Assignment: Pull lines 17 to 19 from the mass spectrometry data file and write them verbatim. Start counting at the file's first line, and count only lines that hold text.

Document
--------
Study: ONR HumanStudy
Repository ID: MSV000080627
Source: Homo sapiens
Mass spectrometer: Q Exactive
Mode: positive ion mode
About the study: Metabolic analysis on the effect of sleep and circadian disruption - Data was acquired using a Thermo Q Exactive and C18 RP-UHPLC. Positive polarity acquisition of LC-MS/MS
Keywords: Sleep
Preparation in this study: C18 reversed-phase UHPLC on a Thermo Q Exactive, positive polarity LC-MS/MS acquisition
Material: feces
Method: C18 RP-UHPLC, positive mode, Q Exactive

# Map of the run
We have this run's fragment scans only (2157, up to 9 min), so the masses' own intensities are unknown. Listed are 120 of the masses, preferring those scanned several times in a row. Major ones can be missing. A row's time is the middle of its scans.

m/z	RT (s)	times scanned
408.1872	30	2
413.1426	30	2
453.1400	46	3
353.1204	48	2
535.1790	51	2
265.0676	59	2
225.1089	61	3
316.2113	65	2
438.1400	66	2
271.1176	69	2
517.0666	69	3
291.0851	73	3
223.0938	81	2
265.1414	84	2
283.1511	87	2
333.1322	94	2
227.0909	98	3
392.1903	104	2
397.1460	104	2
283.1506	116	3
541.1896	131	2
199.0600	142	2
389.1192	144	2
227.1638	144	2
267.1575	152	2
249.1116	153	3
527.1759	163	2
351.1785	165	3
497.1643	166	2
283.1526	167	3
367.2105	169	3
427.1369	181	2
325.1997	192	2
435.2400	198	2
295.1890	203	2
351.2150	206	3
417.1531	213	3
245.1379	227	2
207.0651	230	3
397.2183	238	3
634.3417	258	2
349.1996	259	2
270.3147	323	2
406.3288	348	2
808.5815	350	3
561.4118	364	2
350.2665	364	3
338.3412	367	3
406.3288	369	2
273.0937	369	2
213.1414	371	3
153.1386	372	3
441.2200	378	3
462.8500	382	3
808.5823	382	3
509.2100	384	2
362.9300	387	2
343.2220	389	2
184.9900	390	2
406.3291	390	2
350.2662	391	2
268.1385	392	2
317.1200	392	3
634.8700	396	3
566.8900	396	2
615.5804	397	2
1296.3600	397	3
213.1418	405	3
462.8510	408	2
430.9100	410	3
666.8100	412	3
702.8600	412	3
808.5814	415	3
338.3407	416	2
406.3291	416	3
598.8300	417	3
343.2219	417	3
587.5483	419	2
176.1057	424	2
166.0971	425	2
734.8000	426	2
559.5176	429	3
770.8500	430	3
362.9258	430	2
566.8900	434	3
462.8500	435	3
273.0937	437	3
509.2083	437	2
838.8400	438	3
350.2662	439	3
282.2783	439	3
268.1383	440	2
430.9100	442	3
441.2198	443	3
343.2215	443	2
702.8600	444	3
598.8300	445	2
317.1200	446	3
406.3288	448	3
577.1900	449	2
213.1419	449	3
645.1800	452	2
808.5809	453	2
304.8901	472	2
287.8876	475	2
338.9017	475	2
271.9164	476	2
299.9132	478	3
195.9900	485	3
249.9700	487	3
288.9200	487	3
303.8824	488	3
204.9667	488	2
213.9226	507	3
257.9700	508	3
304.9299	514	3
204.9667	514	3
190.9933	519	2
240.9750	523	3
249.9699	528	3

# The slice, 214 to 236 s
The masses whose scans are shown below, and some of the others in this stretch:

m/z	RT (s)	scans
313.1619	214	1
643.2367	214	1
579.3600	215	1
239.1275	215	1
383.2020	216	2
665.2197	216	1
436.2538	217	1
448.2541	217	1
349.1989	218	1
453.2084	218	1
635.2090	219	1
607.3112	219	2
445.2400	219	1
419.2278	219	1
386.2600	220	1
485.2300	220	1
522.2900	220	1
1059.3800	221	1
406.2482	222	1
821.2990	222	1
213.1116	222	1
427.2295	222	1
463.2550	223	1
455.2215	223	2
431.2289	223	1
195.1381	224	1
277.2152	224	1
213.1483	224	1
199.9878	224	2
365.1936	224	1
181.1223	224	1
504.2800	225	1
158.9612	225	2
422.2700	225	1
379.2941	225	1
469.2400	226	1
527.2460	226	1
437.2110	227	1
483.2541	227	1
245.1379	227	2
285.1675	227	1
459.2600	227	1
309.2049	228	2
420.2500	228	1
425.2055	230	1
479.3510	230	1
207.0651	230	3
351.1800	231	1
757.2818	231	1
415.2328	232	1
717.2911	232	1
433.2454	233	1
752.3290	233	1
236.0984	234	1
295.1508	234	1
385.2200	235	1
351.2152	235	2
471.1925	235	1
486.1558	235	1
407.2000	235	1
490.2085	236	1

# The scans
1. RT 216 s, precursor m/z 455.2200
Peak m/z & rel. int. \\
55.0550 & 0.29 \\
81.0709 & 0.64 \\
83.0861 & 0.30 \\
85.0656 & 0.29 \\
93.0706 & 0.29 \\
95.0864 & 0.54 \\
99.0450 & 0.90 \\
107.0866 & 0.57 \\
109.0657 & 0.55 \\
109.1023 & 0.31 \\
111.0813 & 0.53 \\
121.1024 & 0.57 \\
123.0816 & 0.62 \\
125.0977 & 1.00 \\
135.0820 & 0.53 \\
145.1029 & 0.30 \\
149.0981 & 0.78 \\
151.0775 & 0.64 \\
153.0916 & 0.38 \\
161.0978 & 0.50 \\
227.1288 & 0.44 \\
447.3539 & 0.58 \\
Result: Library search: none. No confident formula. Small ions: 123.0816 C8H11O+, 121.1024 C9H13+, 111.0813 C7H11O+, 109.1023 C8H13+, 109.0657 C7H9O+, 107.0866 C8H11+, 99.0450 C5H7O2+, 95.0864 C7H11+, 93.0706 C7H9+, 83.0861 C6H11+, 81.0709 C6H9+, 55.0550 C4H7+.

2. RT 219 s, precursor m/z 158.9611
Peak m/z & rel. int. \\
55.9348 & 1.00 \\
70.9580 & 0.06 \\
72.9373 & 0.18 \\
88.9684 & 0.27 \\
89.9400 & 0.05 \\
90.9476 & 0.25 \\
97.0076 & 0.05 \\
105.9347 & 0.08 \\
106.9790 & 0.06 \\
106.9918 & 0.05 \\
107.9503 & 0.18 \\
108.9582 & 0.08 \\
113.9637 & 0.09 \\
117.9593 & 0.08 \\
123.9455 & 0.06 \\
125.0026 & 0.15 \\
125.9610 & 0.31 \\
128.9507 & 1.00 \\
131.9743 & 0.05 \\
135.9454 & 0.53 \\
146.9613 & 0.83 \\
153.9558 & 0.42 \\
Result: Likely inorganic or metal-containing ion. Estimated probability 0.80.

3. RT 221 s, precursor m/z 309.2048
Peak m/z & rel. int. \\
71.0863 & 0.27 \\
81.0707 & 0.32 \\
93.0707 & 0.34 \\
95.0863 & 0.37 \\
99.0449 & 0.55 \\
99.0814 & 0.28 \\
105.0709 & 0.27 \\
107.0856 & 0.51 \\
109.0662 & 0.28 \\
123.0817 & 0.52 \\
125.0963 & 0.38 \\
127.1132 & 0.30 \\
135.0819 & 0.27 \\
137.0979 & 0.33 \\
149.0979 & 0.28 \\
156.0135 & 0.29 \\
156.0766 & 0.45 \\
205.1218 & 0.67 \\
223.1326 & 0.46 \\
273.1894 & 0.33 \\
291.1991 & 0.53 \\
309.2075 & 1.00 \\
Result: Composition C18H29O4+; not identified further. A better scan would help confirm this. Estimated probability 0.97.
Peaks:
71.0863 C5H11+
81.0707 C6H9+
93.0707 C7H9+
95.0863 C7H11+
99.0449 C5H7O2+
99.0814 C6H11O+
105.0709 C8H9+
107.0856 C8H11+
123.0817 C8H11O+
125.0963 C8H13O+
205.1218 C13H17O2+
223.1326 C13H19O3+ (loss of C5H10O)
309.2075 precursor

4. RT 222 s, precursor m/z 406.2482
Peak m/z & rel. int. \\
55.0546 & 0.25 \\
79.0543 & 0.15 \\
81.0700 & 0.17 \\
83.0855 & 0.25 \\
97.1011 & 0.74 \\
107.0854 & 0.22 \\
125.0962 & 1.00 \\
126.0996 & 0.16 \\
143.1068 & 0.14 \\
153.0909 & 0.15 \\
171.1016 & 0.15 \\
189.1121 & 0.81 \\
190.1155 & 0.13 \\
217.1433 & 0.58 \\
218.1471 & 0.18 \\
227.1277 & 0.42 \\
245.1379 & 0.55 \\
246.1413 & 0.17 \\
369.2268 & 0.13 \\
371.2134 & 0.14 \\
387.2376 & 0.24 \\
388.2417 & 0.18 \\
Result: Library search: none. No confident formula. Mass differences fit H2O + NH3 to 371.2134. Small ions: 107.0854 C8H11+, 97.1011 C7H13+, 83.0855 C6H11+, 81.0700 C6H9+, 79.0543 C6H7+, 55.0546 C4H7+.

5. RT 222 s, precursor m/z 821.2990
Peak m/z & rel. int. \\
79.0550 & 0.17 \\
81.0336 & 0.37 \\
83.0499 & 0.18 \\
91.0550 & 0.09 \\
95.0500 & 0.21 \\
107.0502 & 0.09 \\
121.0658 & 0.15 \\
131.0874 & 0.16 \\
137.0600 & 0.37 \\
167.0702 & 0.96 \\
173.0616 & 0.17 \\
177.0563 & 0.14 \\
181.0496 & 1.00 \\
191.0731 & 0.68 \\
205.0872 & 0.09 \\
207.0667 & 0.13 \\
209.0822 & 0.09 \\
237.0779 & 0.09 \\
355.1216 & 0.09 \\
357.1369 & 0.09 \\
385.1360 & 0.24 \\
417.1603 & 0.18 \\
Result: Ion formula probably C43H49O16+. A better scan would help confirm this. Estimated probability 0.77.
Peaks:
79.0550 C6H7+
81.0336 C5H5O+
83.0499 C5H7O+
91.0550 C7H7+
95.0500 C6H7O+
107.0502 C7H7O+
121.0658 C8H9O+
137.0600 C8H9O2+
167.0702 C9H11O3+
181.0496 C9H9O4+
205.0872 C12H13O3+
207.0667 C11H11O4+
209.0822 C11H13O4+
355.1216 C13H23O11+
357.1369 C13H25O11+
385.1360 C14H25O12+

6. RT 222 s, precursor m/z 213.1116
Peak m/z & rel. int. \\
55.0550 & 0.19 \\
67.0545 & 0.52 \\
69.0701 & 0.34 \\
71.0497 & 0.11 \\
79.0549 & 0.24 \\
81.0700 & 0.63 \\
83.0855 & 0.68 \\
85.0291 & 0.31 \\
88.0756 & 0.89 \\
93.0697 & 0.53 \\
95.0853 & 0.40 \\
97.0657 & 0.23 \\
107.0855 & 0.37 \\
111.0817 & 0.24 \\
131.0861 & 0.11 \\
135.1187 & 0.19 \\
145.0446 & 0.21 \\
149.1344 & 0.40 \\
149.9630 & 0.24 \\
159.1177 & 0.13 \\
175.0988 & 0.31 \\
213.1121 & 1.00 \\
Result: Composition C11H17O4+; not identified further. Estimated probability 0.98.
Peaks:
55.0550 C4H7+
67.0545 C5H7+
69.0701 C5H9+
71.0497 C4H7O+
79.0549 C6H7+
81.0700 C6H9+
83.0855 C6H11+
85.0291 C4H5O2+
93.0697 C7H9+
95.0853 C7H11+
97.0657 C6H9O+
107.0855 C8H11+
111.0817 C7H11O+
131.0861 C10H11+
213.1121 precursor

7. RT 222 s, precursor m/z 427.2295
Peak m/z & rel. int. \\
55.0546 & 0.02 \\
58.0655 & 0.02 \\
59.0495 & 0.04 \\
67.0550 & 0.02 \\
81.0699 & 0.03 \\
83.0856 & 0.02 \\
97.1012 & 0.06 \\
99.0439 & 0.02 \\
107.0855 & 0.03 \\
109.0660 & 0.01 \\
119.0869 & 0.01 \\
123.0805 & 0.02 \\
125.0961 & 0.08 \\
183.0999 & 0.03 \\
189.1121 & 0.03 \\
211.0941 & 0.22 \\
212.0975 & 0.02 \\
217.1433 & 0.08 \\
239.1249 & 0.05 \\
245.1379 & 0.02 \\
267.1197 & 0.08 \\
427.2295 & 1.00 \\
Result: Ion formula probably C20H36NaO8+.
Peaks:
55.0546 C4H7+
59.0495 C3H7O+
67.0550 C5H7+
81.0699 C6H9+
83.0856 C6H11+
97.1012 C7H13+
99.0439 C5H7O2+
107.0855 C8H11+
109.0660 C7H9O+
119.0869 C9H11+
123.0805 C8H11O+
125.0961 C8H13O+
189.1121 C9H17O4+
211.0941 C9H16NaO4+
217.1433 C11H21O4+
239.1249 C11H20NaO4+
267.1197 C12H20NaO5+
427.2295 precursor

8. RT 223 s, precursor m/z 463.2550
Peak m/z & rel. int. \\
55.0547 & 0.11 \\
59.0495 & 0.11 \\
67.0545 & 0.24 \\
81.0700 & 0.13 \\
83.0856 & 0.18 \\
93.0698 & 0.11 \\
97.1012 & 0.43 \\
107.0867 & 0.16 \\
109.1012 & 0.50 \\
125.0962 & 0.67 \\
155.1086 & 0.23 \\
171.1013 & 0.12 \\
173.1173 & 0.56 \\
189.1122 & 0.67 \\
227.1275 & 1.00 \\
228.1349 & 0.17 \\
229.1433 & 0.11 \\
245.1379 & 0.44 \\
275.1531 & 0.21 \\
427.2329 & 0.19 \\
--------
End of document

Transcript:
353.1204	48	2
535.1790	51	2
265.0676	59	2